If you’re submitting your resume and not hearing back – this is probably going to be a question you want answered! As a resume writer, this is a question people often ask before working with me. When you submit your resume over and over again, and still do not hear (even though you are qualified for the job), there may be a problem with your resume.
In general, there are three main reasons you do not get any interviews after you submit your resume.
Wrong format resume: Not ATS compliant
Candidate Tracking Systems (ATS) are human resources software designed to streamline the recruitment process for companies. With hundreds of job applicants on every opening, it is impossible for recruiters to read every application. ATS ranks your resume based on their suitability for the job description. If your resume does not have an ATS compliant format, they may never reach the recruiter in the first place.
Some tips on how to effectively design your resume for ATS:
- Use a single column format. A two-column resume is often not ATS compliant and the data may eventually go awry.
- Remove graphics, photos, charts and images. All of this content is not ATS compliant and could eventually cause the information to be completely missed.
- Use a clean design and stick to simple fonts / balls. Maintain a standard resume structure with specific headings, narrow down tables and use standard fonts and bullets to ensure data is processed accurately.
My article on candidate tracking systems, the ATS-friendly resume guide, will walk you through all the details you need to know about candidate tracking systems and how to make sure your resume meets these requirements. If you would like to learn more about how this software works, please read this article.
Resume without a destination
A resume without a goal does not make clear what you are doing or what you want. I usually define a non-target resume as one that I can not identify what the person wants or does in the first 5 seconds.
Today’s resume should be very focused on the position for which you want to apply. Unfortunately, many people still submit general resumes that highlight their skills and abilities very broadly. A general resume that does not focus on the requirements of a specific role will simply not work anymore. It should be clear to the recruiting professional that you are suitable for the job.
Your resume should prove that you have a clear work goal, and here’s why:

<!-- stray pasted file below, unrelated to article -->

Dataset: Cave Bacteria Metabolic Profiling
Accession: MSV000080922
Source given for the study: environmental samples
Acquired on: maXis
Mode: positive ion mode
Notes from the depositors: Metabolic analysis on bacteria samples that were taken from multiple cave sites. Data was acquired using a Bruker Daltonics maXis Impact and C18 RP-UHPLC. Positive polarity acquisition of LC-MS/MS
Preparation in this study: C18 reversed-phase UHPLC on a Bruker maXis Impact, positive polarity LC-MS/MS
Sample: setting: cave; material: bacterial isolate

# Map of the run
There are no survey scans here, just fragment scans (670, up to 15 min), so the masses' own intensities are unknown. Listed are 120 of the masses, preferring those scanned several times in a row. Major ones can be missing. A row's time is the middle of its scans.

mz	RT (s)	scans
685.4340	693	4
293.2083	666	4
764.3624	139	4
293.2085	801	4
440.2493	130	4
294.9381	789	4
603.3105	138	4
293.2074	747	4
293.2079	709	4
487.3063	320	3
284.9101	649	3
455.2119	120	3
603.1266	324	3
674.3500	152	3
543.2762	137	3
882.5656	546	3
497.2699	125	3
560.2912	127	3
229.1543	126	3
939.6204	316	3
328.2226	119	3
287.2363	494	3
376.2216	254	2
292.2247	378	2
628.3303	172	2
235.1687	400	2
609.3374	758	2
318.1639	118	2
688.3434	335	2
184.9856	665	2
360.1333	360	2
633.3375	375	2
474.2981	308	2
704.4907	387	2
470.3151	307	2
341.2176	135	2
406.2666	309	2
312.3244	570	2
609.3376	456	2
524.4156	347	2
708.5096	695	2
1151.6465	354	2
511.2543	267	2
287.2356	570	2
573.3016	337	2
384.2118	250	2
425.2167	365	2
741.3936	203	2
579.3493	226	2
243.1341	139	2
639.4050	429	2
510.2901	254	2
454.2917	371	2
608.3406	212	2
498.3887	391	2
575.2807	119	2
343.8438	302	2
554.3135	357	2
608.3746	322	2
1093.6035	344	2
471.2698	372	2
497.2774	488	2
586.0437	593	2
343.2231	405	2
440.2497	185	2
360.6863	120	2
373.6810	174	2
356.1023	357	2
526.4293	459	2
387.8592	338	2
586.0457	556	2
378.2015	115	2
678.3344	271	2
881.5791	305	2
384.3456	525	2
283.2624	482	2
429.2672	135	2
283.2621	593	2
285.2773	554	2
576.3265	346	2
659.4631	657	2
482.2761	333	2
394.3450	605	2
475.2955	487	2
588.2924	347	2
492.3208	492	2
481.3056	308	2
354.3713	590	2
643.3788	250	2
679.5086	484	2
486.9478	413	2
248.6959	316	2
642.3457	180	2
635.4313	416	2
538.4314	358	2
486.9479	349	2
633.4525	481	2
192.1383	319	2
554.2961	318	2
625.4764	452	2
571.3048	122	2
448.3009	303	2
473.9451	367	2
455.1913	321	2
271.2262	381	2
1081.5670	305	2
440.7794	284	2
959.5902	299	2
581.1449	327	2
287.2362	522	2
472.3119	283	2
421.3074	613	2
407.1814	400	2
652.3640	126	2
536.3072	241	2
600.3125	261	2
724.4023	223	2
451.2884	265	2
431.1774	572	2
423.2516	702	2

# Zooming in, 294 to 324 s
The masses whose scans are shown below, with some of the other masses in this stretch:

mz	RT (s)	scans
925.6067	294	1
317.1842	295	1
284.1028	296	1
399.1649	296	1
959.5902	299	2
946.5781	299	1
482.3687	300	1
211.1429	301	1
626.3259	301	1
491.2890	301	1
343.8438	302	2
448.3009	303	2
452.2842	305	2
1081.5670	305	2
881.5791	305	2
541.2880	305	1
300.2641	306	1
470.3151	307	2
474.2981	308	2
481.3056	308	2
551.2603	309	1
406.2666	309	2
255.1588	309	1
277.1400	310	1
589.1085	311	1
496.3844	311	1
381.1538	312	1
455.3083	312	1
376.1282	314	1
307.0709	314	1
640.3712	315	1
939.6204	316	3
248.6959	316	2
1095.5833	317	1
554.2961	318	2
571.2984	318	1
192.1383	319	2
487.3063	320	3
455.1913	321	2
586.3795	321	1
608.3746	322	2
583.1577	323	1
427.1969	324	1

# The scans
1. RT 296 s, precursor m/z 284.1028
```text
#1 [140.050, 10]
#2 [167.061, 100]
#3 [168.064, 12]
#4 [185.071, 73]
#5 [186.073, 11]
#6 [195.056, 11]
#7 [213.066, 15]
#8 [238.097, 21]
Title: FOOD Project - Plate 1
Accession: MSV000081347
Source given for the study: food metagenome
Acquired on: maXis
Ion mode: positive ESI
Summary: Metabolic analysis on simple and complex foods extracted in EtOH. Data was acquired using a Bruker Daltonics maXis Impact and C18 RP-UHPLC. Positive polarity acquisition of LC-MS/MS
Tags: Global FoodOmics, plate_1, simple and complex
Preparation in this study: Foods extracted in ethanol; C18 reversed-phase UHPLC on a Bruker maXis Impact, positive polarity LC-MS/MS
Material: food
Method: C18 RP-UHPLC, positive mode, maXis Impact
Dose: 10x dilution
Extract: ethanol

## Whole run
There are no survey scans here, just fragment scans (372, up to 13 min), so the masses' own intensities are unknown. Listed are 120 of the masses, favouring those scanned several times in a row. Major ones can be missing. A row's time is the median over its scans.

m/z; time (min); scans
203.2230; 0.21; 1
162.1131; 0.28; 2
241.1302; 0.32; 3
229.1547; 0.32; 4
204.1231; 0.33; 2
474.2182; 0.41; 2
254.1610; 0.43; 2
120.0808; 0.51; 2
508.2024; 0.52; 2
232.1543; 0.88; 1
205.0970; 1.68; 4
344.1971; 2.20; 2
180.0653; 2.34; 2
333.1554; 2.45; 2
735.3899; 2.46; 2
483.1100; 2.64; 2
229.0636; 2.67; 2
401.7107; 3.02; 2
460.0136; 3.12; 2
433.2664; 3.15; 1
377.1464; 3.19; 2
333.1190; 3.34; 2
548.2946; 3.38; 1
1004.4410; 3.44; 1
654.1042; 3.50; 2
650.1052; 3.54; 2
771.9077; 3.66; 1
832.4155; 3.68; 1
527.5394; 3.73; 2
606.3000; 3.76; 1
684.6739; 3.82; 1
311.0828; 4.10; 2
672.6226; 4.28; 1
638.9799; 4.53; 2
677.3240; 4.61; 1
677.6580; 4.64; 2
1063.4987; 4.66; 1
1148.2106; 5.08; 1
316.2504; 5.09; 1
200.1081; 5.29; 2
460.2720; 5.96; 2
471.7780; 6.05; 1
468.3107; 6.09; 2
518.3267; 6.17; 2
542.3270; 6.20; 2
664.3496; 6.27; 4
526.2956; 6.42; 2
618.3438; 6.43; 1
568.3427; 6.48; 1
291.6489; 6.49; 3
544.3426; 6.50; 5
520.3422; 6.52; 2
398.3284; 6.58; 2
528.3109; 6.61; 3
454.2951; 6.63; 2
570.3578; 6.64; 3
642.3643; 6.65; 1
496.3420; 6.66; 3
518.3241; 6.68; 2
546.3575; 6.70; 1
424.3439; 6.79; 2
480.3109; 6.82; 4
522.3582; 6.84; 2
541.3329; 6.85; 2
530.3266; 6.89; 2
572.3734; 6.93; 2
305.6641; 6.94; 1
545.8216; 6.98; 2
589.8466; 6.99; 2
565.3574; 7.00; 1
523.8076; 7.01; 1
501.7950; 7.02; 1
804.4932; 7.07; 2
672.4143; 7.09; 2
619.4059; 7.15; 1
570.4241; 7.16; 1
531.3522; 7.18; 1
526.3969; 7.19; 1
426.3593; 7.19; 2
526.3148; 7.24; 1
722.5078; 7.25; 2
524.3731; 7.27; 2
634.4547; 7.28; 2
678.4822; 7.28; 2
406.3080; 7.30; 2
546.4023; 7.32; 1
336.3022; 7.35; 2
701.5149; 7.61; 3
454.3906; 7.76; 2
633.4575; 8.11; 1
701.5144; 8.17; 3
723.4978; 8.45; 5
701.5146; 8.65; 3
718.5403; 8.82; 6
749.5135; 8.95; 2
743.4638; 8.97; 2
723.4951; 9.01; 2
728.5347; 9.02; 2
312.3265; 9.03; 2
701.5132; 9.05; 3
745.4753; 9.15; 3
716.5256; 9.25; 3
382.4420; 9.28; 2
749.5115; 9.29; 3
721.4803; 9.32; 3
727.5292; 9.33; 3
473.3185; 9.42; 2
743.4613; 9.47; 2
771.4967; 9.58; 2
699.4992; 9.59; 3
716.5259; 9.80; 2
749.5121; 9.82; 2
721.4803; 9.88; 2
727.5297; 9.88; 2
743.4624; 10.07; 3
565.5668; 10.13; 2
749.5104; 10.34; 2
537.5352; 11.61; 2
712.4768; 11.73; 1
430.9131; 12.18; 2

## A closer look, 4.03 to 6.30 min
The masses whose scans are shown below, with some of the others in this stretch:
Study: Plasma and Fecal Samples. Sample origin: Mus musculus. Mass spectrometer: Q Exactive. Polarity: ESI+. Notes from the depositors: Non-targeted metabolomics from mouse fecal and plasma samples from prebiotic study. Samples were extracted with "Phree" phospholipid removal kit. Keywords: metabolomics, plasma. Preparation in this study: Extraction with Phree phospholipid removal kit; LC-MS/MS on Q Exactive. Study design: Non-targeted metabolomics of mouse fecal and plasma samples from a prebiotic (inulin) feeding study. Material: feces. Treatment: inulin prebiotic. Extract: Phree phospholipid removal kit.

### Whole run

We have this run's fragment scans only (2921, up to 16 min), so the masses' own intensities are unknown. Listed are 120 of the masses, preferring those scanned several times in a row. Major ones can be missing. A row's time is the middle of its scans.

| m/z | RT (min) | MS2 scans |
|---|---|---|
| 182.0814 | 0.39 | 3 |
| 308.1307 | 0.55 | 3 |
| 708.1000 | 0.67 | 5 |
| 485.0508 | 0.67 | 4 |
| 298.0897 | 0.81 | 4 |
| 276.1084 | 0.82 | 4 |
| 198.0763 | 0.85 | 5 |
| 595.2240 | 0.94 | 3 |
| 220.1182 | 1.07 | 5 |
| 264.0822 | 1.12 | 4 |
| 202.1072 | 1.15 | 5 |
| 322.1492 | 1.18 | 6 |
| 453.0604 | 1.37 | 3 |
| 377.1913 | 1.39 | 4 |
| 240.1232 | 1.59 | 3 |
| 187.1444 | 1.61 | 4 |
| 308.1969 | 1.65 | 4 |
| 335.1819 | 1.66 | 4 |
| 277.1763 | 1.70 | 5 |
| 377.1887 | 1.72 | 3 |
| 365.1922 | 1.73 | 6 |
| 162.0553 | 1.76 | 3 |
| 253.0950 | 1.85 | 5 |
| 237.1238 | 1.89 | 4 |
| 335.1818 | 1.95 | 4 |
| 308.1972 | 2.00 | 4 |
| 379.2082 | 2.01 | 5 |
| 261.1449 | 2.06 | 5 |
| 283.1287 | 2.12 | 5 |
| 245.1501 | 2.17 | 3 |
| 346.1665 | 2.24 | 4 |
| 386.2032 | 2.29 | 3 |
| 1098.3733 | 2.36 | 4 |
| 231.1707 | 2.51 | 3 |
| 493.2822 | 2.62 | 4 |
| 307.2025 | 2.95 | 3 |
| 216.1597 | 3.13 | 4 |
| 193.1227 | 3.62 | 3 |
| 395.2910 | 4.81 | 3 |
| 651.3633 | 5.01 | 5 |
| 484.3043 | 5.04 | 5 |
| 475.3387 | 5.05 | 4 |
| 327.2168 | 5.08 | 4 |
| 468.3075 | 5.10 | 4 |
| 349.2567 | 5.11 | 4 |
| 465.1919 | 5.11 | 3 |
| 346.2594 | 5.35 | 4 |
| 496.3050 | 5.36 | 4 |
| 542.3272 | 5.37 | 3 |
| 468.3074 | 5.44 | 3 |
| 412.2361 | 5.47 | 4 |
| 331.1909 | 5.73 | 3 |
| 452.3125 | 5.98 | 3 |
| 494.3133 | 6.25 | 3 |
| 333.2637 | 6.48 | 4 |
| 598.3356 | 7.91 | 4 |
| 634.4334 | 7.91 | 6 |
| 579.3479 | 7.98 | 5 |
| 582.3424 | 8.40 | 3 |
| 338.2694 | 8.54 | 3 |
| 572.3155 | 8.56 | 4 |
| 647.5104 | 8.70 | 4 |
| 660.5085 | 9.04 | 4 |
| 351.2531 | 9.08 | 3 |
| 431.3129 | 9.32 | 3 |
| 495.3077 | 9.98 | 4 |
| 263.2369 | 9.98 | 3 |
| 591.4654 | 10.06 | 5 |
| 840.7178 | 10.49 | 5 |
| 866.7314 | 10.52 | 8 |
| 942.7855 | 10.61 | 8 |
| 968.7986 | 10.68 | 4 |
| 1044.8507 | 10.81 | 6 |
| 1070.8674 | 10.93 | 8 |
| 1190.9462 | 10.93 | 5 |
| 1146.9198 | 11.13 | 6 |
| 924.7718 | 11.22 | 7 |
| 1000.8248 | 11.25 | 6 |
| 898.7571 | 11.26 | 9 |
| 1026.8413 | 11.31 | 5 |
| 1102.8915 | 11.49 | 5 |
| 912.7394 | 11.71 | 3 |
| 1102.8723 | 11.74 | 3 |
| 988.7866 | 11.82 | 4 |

- Resumes written by those who are unsure of what they want tend to be unfocused and scattered. This is not what a recruiter wants to see.
- Recruiters and HR people only want to see resumes that match the advertising requirements.
Think about it from the point of view of a recruiter or human resources person:
If it’s not immediately clear why you’re qualified for the job, why send your resume to a recruiting manager? Even the recruiting manager will not see how relevant your experience is – and they probably will not be happy with the recruiter for sending a resume which is not what they are looking for.
What if you’re not clear about the type of job you want?
I often hear from clients who are unsure what they want to do – or are considering two different types of roles. If you are not sure what you want to do, you may want to get some clarity before writing your resume. Career coaching and counseling can help!
If you are considering two types of jobs, you may need to create two different versions of your resume. My video – Do You Need Two Resumes – provides more information on this.
Continue without a plan
A resume without a plan does not prove that you have the abilities to do the job.
Unfortunately, it is not enough just to have a clear goal. It certainly helps, but the next important thing you need to do is come up with a plan to show the recruiter or HR Pro that you have what it takes to get the job done efficiently.
How do you do that? Research! Fortunately, job postings tell you what hiring professionals are looking for in a candidate. To make a plan, all you have to do is research the publications you are interested in and put together a plan to convince the reader of your resume that you can do the job. Remember – you do not have to meet all the requirements to do so – most successful candidates do not have everything.
Three steps to creating a resume plan
Step 1: Review the job posting in detail. Carefully read the job postings / job descriptions and identify the keywords you see over and over again.
Step 2: Write down the keywords you notice. Keywords = skills, abilities and skills that are important for the job.
Step 3: Comparison – Are these keywords consistent between jobs?
Candidate tracking systems come into play here as well. The ATS scans your resume for relevant keywords and content. Reviewing the job advertisement and identifying the appropriate content will ensure that your resume will pay attention.
Not getting interviews and interested in more information?
Download my free review list to learn more about the three simple steps you need to take to write a resume that will start bringing you interviews.